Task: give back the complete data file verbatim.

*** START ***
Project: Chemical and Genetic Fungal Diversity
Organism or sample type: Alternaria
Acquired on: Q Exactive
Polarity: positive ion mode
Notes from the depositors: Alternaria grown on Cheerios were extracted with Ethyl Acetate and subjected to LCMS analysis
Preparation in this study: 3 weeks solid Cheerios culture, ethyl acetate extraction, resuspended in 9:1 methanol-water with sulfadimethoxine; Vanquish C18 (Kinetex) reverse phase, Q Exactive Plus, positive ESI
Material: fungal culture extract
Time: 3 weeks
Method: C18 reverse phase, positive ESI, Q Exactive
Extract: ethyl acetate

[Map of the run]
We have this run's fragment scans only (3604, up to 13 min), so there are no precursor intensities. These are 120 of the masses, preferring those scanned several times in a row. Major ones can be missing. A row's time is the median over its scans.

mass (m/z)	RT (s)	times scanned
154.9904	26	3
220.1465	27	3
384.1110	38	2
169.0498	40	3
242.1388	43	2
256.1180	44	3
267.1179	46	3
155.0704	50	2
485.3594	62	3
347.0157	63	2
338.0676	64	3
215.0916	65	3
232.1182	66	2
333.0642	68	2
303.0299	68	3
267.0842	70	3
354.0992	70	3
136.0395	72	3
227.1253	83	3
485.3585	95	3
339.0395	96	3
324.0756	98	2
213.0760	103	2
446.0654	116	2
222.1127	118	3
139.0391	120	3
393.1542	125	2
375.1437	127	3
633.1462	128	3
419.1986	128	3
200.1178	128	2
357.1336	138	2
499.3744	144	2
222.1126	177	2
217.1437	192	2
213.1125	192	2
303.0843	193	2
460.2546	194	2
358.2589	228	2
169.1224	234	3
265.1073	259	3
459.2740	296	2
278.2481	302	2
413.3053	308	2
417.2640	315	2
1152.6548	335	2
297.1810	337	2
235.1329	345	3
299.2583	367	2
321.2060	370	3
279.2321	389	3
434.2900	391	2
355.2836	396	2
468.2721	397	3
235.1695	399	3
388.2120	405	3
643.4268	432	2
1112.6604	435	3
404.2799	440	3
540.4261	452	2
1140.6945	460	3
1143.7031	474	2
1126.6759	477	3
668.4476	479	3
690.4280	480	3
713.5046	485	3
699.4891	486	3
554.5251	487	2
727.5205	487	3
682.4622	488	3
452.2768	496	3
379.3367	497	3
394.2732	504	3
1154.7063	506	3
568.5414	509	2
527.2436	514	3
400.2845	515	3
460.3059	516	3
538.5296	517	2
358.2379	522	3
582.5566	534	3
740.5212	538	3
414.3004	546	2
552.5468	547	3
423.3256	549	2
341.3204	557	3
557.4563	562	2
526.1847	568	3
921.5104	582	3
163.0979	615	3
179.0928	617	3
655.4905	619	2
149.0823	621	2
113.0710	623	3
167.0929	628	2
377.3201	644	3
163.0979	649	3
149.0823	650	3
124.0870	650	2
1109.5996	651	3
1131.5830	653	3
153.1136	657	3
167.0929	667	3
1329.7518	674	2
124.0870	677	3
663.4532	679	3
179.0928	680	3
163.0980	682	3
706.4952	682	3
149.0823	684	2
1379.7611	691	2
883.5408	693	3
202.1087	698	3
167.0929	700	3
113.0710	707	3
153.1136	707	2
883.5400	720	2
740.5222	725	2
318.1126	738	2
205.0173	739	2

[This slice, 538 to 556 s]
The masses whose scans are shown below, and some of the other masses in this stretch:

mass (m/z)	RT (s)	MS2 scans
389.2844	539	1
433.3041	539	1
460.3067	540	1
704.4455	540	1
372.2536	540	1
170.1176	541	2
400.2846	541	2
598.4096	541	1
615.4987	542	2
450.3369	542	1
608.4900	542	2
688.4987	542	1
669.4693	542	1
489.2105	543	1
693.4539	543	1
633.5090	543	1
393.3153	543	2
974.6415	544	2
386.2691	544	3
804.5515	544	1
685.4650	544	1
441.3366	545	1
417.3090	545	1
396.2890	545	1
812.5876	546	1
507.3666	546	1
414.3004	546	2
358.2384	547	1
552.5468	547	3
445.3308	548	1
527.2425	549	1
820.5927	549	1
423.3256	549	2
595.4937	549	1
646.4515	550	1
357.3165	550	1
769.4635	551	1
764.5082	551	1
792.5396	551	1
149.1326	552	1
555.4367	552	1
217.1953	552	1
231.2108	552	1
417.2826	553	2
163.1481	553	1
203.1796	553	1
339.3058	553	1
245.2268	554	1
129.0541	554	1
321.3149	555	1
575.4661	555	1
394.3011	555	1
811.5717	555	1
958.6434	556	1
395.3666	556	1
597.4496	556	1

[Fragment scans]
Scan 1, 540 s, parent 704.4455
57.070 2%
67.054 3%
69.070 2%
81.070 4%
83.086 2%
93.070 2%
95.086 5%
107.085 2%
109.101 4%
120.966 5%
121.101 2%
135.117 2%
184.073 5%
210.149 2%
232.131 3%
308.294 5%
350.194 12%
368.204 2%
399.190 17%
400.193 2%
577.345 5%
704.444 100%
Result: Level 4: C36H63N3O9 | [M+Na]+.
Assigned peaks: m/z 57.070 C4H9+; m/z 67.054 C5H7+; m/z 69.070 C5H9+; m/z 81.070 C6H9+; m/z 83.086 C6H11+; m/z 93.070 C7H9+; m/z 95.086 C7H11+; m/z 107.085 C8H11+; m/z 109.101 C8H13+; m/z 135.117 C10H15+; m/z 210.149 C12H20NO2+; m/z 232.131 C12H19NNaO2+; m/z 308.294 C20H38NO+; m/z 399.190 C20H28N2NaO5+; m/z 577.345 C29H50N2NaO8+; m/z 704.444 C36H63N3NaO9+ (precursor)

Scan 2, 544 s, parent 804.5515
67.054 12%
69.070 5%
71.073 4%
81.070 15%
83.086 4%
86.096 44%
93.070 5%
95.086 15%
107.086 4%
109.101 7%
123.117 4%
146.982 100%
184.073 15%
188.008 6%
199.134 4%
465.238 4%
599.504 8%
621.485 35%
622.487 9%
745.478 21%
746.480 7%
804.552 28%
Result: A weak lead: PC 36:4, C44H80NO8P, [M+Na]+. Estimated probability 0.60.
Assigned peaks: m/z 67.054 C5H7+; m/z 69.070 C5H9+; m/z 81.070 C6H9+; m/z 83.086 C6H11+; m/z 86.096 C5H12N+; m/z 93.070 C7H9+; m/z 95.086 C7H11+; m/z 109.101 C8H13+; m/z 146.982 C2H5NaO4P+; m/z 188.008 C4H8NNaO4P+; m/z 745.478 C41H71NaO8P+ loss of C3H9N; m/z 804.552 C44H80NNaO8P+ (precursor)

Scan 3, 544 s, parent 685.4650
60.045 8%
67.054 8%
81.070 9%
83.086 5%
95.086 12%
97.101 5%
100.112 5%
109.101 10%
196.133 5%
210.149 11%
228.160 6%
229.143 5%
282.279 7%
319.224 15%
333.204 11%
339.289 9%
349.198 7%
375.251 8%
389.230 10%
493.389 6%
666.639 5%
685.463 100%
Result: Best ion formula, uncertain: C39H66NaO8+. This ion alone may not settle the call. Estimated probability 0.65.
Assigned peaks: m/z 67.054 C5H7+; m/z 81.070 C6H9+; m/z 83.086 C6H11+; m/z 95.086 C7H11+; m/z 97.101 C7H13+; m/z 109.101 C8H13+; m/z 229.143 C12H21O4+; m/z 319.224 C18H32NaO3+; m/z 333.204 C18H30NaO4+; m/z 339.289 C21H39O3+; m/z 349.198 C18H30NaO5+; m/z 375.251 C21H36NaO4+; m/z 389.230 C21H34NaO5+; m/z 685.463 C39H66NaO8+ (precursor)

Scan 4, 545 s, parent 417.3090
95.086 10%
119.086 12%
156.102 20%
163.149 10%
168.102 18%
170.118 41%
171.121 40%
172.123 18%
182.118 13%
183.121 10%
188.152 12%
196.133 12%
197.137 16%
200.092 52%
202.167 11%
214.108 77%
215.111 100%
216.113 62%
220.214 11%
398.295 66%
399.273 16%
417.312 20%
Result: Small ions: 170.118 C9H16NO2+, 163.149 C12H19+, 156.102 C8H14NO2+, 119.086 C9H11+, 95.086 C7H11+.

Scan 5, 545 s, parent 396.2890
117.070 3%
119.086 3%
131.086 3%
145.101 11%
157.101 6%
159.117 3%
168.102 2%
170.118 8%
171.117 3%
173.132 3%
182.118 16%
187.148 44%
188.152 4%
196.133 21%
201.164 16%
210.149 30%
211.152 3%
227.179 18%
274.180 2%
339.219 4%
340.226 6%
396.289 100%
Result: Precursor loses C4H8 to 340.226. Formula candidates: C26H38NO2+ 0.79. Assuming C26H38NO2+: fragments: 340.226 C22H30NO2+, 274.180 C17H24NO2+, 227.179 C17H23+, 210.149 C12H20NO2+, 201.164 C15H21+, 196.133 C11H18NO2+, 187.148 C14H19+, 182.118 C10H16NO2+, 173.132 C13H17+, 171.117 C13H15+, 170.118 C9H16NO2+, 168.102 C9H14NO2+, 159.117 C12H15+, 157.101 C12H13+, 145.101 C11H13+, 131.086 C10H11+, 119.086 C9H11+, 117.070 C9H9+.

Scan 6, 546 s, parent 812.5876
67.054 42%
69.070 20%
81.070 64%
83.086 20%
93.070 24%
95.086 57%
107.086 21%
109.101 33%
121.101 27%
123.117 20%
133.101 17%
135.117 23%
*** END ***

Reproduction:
Project: Chemical and Genetic Fungal Diversity
Organism or sample type: Alternaria
Acquired on: Q Exactive
Polarity: positive ion mode
Notes from the depositors: Alternaria grown on Cheerios were extracted with Ethyl Acetate and subjected to LCMS analysis
Preparation in this study: 3 weeks solid Cheerios culture, ethyl acetate extraction, resuspended in 9:1 methanol-water with sulfadimethoxine; Vanquish C18 (Kinetex) reverse phase, Q Exactive Plus, positive ESI
Material: fungal culture extract
Time: 3 weeks
Method: C18 reverse phase, positive ESI, Q Exactive
Extract: ethyl acetate

[Map of the run]
We have this run's fragment scans only (3604, up to 13 min), so there are no precursor intensities. These are 120 of the masses, preferring those scanned several times in a row. Major ones can be missing. A row's time is the median over its scans.

mass (m/z)	RT (s)	times scanned
154.9904	26	3
220.1465	27	3
384.1110	38	2
169.0498	40	3
242.1388	43	2
256.1180	44	3
267.1179	46	3
155.0704	50	2
485.3594	62	3
347.0157	63	2
338.0676	64	3
215.0916	65	3
232.1182	66	2
333.0642	68	2
303.0299	68	3
267.0842	70	3
354.0992	70	3
136.0395	72	3
227.1253	83	3
485.3585	95	3
339.0395	96	3
324.0756	98	2
213.0760	103	2
446.0654	116	2
222.1127	118	3
139.0391	120	3
393.1542	125	2
375.1437	127	3
633.1462	128	3
419.1986	128	3
200.1178	128	2
357.1336	138	2
499.3744	144	2
222.1126	177	2
217.1437	192	2
213.1125	192	2
303.0843	193	2
460.2546	194	2
358.2589	228	2
169.1224	234	3
265.1073	259	3
459.2740	296	2
278.2481	302	2
413.3053	308	2
417.2640	315	2
1152.6548	335	2
297.1810	337	2
235.1329	345	3
299.2583	367	2
321.2060	370	3
279.2321	389	3
434.2900	391	2
355.2836	396	2
468.2721	397	3
235.1695	399	3
388.2120	405	3
643.4268	432	2
1112.6604	435	3
404.2799	440	3
540.4261	452	2
1140.6945	460	3
1143.7031	474	2
1126.6759	477	3
668.4476	479	3
690.4280	480	3
713.5046	485	3
699.4891	486	3
554.5251	487	2
727.5205	487	3
682.4622	488	3
452.2768	496	3
379.3367	497	3
394.2732	504	3
1154.7063	506	3
568.5414	509	2
527.2436	514	3
400.2845	515	3
460.3059	516	3
538.5296	517	2
358.2379	522	3
582.5566	534	3
740.5212	538	3
414.3004	546	2
552.5468	547	3
423.3256	549	2
341.3204	557	3
557.4563	562	2
526.1847	568	3
921.5104	582	3
163.0979	615	3
179.0928	617	3
655.4905	619	2
149.0823	621	2
113.0710	623	3
167.0929	628	2
377.3201	644	3
163.0979	649	3
149.0823	650	3
124.0870	650	2
1109.5996	651	3
1131.5830	653	3
153.1136	657	3
167.0929	667	3
1329.7518	674	2
124.0870	677	3
663.4532	679	3
179.0928	680	3
163.0980	682	3
706.4952	682	3
149.0823	684	2
1379.7611	691	2
883.5408	693	3
202.1087	698	3
167.0929	700	3
113.0710	707	3
153.1136	707	2
883.5400	720	2
740.5222	725	2
318.1126	738	2
205.0173	739	2

[This slice, 538 to 556 s]
The masses whose scans are shown below, and some of the other masses in this stretch:

mass (m/z)	RT (s)	MS2 scans
389.2844	539	1
433.3041	539	1
460.3067	540	1
704.4455	540	1
372.2536	540	1
170.1176	541	2
400.2846	541	2
598.4096	541	1
615.4987	542	2
450.3369	542	1
608.4900	542	2
688.4987	542	1
669.4693	542	1
489.2105	543	1
693.4539	543	1
633.5090	543	1
393.3153	543	2
974.6415	544	2
386.2691	544	3
804.5515	544	1
685.4650	544	1
441.3366	545	1
417.3090	545	1
396.2890	545	1
812.5876	546	1
507.3666	546	1
414.3004	546	2
358.2384	547	1
552.5468	547	3
445.3308	548	1
527.2425	549	1
820.5927	549	1
423.3256	549	2
595.4937	549	1
646.4515	550	1
357.3165	550	1
769.4635	551	1
764.5082	551	1
792.5396	551	1
149.1326	552	1
555.4367	552	1
217.1953	552	1
231.2108	552	1
417.2826	553	2
163.1481	553	1
203.1796	553	1
339.3058	553	1
245.2268	554	1
129.0541	554	1
321.3149	555	1
575.4661	555	1
394.3011	555	1
811.5717	555	1
958.6434	556	1
395.3666	556	1
597.4496	556	1

[Fragment scans]
Scan 1, 540 s, parent 704.4455
57.070 2%
67.054 3%
69.070 2%
81.070 4%
83.086 2%
93.070 2%
95.086 5%
107.085 2%
109.101 4%
120.966 5%
121.101 2%
135.117 2%
184.073 5%
210.149 2%
232.131 3%
308.294 5%
350.194 12%
368.204 2%
399.190 17%
400.193 2%
577.345 5%
704.444 100%
Result: Level 4: C36H63N3O9 | [M+Na]+.
Assigned peaks: m/z 57.070 C4H9+; m/z 67.054 C5H7+; m/z 69.070 C5H9+; m/z 81.070 C6H9+; m/z 83.086 C6H11+; m/z 93.070 C7H9+; m/z 95.086 C7H11+; m/z 107.085 C8H11+; m/z 109.101 C8H13+; m/z 135.117 C10H15+; m/z 210.149 C12H20NO2+; m/z 232.131 C12H19NNaO2+; m/z 308.294 C20H38NO+; m/z 399.190 C20H28N2NaO5+; m/z 577.345 C29H50N2NaO8+; m/z 704.444 C36H63N3NaO9+ (precursor)

Scan 2, 544 s, parent 804.5515
67.054 12%
69.070 5%
71.073 4%
81.070 15%
83.086 4%
86.096 44%
93.070 5%
95.086 15%
107.086 4%
109.101 7%
123.117 4%
146.982 100%
184.073 15%
188.008 6%
199.134 4%
465.238 4%
599.504 8%
621.485 35%
622.487 9%
745.478 21%
746.480 7%
804.552 28%
Result: A weak lead: PC 36:4, C44H80NO8P, [M+Na]+. Estimated probability 0.60.
Assigned peaks: m/z 67.054 C5H7+; m/z 69.070 C5H9+; m/z 81.070 C6H9+; m/z 83.086 C6H11+; m/z 86.096 C5H12N+; m/z 93.070 C7H9+; m/z 95.086 C7H11+; m/z 109.101 C8H13+; m/z 146.982 C2H5NaO4P+; m/z 188.008 C4H8NNaO4P+; m/z 745.478 C41H71NaO8P+ loss of C3H9N; m/z 804.552 C44H80NNaO8P+ (precursor)

Scan 3, 544 s, parent 685.4650
60.045 8%
67.054 8%
81.070 9%
83.086 5%
95.086 12%
97.101 5%
100.112 5%
109.101 10%
196.133 5%
210.149 11%
228.160 6%
229.143 5%
282.279 7%
319.224 15%
333.204 11%
339.289 9%
349.198 7%
375.251 8%
389.230 10%
493.389 6%
666.639 5%
685.463 100%
Result: Best ion formula, uncertain: C39H66NaO8+. This ion alone may not settle the call. Estimated probability 0.65.
Assigned peaks: m/z 67.054 C5H7+; m/z 81.070 C6H9+; m/z 83.086 C6H11+; m/z 95.086 C7H11+; m/z 97.101 C7H13+; m/z 109.101 C8H13+; m/z 229.143 C12H21O4+; m/z 319.224 C18H32NaO3+; m/z 333.204 C18H30NaO4+; m/z 339.289 C21H39O3+; m/z 349.198 C18H30NaO5+; m/z 375.251 C21H36NaO4+; m/z 389.230 C21H34NaO5+; m/z 685.463 C39H66NaO8+ (precursor)

Scan 4, 545 s, parent 417.3090
95.086 10%
119.086 12%
156.102 20%
163.149 10%
168.102 18%
170.118 41%
171.121 40%
172.123 18%
182.118 13%
183.121 10%
188.152 12%
196.133 12%
197.137 16%
200.092 52%
202.167 11%
214.108 77%
215.111 100%
216.113 62%
220.214 11%
398.295 66%
399.273 16%
417.312 20%
Result: Small ions: 170.118 C9H16NO2+, 163.149 C12H19+, 156.102 C8H14NO2+, 119.086 C9H11+, 95.086 C7H11+.

Scan 5, 545 s, parent 396.2890
117.070 3%
119.086 3%
131.086 3%
145.101 11%
157.101 6%
159.117 3%
168.102 2%
170.118 8%
171.117 3%
173.132 3%
182.118 16%
187.148 44%
188.152 4%
196.133 21%
201.164 16%
210.149 30%
211.152 3%
227.179 18%
274.180 2%
339.219 4%
340.226 6%
396.289 100%
Result: Precursor loses C4H8 to 340.226. Formula candidates: C26H38NO2+ 0.79. Assuming C26H38NO2+: fragments: 340.226 C22H30NO2+, 274.180 C17H24NO2+, 227.179 C17H23+, 210.149 C12H20NO2+, 201.164 C15H21+, 196.133 C11H18NO2+, 187.148 C14H19+, 182.118 C10H16NO2+, 173.132 C13H17+, 171.117 C13H15+, 170.118 C9H16NO2+, 168.102 C9H14NO2+, 159.117 C12H15+, 157.101 C12H13+, 145.101 C11H13+, 131.086 C10H11+, 119.086 C9H11+, 117.070 C9H9+.

Scan 6, 546 s, parent 812.5876
67.054 42%
69.070 20%
81.070 64%
83.086 20%
93.070 24%
95.086 57%
107.086 21%
109.101 33%
121.101 27%
123.117 20%
133.101 17%
135.117 23%